Saturday, February 7, 2015

MongoDB on Amazon Ec2

EC2 instances can be configured either with ephemeral storage or persistent storage using the Elastic Block Store (EBS). Ephemeral storage is lost when instances are terminated so it is generally not recommended for use unless you’re comfortable with the data-loss implications.
For almost all deployments EBS will be the better choice. For production systems we recommend using
  • EBS-optimized EC2 instances
  • Provisioned IOPS (PIOPS) EBS volumes
Storage configurations can vary from one deployment to the next but for the best performance we recommend one volume for each of the following: data directory, journal, and log. Each of those has different write behaviours and we use one volume for each to reduce IO contention. Different RAID levels such as RAID0, RAID1, or RAID10 can also be used to provide volume level redundancy or capacity. Different storage configurations will have different cost implications especially when combined with PIOPS EBS volumes.

Deploy from the AWS Marketplace

There are three officially maintained MongoDB AMIs on the AWS Marketplace. Each AMI comes pre-configured with individual PIOPS EBS volumes for data, journal, and the log.
  • MongoDB 2.4 with 1000 IOPS - data: 200 GB @ 1000 IOPS, journal: 25 GB @ 250 IOPS, log: 10 GB @ 100 IOPS
  • MongoDB 2.4 with 2000 IOPS - data: 200 GB @ 2000 IOPS, journal: 25 GB @ 250 IOPS, log: 15 GB @ 150 IOPS
  • MongoDB 2.4 with 4000 IOPS - data: 400 GB @ 4000 IOPS, journal: 25 GB @ 250 IOPS, log: 20 GB @ 200 IOPS
For specific information about how each instance was configured, refer to Deploy MongoDB on EC2.

Deploy MongoDB on EC2

The following steps can be used to deploy MongoDB on EC2. The instances will be configured with the following characteristics:
  • Amazon Linux
  • MongoDB 2.4.x installed via Yum
  • Individual PIOPS EBS volumes for data (1000 IOPS), journal (250 IOPS), and log (100 IOPS)
  • Updated read-ahead values for each block device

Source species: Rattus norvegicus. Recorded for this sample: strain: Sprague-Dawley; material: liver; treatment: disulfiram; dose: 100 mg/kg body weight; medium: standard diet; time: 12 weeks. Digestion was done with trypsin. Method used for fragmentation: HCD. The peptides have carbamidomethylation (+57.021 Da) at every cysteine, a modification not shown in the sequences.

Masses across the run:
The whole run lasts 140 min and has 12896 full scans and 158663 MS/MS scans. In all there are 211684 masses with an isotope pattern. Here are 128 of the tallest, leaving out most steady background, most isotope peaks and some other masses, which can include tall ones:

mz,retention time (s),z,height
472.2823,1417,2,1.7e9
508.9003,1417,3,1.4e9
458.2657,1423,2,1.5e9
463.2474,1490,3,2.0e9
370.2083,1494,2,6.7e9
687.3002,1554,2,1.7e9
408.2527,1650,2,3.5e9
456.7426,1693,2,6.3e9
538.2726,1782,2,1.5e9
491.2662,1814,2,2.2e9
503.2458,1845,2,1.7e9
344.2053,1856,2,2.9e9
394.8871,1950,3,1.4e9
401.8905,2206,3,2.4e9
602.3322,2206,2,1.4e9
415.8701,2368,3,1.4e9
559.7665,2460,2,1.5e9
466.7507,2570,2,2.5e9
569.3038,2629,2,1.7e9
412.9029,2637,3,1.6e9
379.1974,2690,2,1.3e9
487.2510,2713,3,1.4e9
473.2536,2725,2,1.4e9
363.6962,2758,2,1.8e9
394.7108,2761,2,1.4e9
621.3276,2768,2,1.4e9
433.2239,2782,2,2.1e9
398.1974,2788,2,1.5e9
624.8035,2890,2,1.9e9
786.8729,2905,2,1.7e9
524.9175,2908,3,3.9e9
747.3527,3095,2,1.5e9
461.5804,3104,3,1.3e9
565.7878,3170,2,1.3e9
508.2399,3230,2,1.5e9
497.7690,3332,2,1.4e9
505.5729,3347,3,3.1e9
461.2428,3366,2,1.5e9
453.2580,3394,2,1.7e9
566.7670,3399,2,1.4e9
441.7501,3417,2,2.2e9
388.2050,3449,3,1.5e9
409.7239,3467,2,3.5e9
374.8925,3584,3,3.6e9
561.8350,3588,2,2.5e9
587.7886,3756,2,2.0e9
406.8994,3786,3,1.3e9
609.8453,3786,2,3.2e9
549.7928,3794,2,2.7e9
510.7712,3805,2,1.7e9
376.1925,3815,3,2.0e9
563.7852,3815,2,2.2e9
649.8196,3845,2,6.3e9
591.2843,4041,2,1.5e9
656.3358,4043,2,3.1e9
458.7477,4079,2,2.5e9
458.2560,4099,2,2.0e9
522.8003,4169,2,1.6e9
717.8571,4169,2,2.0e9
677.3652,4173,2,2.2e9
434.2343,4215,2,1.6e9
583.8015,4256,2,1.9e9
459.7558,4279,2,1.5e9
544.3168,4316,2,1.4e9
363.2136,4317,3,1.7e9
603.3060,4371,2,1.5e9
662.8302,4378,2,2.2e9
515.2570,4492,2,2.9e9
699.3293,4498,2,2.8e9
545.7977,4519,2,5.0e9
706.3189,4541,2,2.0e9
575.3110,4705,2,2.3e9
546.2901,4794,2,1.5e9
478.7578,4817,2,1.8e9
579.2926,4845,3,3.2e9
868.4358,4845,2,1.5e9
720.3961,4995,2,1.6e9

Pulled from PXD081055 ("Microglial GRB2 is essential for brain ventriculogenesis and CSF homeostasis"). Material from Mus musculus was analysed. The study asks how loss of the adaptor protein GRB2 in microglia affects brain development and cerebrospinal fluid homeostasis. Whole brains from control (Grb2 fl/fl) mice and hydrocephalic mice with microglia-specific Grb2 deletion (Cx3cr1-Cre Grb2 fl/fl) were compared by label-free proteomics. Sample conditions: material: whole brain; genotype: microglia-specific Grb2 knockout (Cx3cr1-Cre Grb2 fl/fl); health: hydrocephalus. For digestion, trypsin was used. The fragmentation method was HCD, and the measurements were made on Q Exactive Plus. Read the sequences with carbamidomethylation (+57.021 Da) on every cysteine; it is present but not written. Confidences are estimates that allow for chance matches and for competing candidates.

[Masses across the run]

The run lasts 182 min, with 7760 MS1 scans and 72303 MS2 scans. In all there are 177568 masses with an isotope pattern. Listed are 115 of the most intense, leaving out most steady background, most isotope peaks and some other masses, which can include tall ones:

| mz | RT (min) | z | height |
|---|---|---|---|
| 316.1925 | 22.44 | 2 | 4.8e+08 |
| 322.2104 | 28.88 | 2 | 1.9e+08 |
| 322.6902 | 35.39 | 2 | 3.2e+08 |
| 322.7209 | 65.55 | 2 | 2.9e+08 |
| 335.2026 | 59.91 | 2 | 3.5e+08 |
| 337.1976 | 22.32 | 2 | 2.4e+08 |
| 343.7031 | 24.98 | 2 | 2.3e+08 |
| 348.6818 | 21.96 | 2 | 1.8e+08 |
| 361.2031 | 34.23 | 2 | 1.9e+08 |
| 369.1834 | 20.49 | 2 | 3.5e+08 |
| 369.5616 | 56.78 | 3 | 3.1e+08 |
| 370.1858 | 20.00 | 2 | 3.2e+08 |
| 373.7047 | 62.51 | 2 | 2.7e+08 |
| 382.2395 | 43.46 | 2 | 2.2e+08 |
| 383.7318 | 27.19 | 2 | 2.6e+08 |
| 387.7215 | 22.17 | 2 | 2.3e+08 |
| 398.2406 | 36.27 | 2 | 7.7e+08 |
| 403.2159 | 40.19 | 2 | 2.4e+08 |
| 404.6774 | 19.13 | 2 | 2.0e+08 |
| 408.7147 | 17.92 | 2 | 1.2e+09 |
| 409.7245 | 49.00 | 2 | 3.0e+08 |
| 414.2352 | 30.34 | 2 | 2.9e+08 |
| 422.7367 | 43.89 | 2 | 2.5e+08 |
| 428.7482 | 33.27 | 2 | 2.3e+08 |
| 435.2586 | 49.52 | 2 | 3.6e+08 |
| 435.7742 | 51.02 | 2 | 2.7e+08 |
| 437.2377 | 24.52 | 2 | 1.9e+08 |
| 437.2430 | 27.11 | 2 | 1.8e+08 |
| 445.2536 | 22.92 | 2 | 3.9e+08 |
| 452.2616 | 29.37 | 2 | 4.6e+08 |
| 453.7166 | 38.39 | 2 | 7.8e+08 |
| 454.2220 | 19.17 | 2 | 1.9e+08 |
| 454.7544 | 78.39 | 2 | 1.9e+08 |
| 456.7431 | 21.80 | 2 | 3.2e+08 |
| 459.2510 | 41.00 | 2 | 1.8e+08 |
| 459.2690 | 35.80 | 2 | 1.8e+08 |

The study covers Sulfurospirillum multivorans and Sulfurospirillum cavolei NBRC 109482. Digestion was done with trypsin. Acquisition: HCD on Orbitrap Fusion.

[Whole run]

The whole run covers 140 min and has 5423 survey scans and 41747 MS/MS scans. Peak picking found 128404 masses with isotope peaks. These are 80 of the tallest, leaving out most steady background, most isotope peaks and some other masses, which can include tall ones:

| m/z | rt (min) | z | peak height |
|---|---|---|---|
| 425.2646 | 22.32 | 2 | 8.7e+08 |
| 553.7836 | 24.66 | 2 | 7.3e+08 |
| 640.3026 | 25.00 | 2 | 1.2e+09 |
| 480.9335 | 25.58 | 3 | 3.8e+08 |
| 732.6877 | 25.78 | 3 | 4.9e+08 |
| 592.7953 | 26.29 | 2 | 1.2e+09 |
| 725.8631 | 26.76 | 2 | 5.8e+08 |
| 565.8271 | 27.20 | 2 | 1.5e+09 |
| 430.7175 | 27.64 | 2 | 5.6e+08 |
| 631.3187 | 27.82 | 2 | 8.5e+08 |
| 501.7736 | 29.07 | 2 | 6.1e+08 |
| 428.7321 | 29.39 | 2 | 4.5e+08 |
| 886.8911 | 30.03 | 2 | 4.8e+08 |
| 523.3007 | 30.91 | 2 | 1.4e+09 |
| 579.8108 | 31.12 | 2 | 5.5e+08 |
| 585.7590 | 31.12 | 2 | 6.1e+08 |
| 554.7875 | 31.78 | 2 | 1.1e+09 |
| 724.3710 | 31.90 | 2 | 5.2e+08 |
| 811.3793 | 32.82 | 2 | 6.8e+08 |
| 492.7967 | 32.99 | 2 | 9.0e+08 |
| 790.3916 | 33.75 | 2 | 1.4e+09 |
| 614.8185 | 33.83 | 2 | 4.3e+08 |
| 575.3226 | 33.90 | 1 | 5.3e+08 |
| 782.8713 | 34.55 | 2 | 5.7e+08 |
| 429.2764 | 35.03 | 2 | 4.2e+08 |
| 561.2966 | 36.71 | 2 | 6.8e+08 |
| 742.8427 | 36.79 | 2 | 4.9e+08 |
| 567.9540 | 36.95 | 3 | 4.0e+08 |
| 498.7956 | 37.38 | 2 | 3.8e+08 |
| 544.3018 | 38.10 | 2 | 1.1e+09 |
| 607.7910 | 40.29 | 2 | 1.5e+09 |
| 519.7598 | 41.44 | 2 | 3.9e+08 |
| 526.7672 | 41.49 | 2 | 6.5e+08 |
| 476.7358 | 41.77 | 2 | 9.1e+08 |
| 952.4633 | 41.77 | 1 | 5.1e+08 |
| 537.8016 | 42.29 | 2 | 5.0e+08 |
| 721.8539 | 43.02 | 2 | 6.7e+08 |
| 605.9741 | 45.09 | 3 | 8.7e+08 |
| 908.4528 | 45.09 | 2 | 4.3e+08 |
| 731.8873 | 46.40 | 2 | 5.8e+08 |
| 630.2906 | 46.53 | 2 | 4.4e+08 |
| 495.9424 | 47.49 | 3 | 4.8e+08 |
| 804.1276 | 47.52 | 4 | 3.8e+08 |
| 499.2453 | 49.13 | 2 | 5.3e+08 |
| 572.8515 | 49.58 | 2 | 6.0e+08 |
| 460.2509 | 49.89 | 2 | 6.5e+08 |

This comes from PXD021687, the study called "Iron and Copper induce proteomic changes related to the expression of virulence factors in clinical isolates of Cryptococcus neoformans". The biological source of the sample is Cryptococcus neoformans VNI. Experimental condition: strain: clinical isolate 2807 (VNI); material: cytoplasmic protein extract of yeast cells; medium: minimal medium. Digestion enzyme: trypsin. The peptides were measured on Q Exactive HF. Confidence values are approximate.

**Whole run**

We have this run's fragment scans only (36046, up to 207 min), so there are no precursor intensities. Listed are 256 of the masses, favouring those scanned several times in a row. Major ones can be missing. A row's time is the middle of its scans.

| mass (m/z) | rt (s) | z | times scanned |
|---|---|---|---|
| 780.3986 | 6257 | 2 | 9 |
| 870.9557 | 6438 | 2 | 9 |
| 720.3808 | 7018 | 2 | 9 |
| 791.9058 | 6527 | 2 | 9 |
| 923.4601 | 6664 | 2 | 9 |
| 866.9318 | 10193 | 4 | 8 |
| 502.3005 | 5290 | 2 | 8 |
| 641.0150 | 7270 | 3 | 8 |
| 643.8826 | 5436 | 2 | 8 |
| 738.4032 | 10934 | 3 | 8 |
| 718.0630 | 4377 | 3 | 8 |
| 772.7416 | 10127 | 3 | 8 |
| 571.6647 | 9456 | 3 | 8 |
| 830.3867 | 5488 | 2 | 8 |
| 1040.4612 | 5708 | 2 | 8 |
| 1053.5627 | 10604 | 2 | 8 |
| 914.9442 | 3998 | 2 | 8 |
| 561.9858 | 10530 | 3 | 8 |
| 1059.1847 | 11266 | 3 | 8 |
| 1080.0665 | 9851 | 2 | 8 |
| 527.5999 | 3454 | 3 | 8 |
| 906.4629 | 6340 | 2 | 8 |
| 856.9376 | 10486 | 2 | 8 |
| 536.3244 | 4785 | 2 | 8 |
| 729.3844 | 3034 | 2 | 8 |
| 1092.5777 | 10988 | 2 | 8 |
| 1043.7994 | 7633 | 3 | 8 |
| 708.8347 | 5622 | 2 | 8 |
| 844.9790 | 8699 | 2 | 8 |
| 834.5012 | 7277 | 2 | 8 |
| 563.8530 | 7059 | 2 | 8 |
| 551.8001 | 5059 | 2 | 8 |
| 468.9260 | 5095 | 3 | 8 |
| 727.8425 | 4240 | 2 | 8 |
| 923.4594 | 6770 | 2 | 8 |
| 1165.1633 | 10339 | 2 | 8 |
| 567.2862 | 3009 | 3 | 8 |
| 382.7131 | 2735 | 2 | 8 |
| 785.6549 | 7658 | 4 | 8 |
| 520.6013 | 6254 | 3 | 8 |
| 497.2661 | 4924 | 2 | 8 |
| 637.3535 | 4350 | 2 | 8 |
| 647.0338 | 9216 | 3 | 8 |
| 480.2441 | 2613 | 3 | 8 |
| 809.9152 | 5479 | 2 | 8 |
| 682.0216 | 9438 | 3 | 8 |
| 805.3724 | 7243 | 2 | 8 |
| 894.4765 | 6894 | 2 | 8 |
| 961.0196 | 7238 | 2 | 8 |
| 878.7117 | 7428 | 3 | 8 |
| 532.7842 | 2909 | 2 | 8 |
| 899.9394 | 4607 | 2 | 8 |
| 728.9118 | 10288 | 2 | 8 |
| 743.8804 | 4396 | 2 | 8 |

• Update ulimit settings
Before continuing be sure to have the following:
  • Install EC2 command line tools
  • Generate an EC2 key pair for connecting to the instance via SSH
  • Create a security group that allows SSH connections
Create the instance using the key pair and security group previously created and also include the --ebs-optimized flag and specify individual PIOPS EBS volumes (/dev/xvdf for data, /dev/xvdg for journal,/dev/xvdh for log). 
After login, update installed packages, add the MongoDB yum repo, and install MongoDB:
$ sudo yum -y update
$ echo "[MongoDB]
name=MongoDB Repository
enabled=1" | sudo tee -a /etc/yum.repos.d/mongodb.repo
$ sudo yum install -y mongodb-org-server mongodb-org-shell mongodb-org-tools
Next, create/configure the mount points, mount each volume, set ownership (MongoDB runs under themongod user/group), and set the /journal link
$ sudo mkdir /data /log /journal
$ sudo mkfs.ext4 /dev/xvdf
$ sudo mkfs.ext4 /dev/xvdg
$ sudo mkfs.ext4 /dev/xvdh
$ echo '/dev/xvdf /data ext4 defaults,auto,noatime,noexec 0 0
/dev/xvdg /journal ext4 defaults,auto,noatime,noexec 0 0
/dev/xvdh /log ext4 defaults,auto,noatime,noexec 0 0' | sudo tee -a /etc/fstab
$ sudo mount /data
$ sudo mount /journal
$ sudo mount /log
$ sudo chown mongod:mongod /data /journal /log
$ sudo ln -s /journal /data/journal
Now configure the following MongoDB parameters by editing the configuration file /etc/mongod.conf
dbpath = /data
logpath = /log/mongod.log
By default Amazon Linux uses ulimit settings that are not appropriate for MongoDB. To setup ulimit to match the documented ulimit settings use the following steps:
$ sudo nano /etc/security/limits.conf
* soft nofile 64000
* hard nofile 64000
* soft nproc 32000
* hard nproc 32000
$ sudo nano /etc/security/limits.d/90-nproc.conf
* soft nproc 32000
* hard nproc 32000
sudo blockdev --setra 32 /dev/xvdf
To startup MongoDB, issue the following command:
sudo service mongod start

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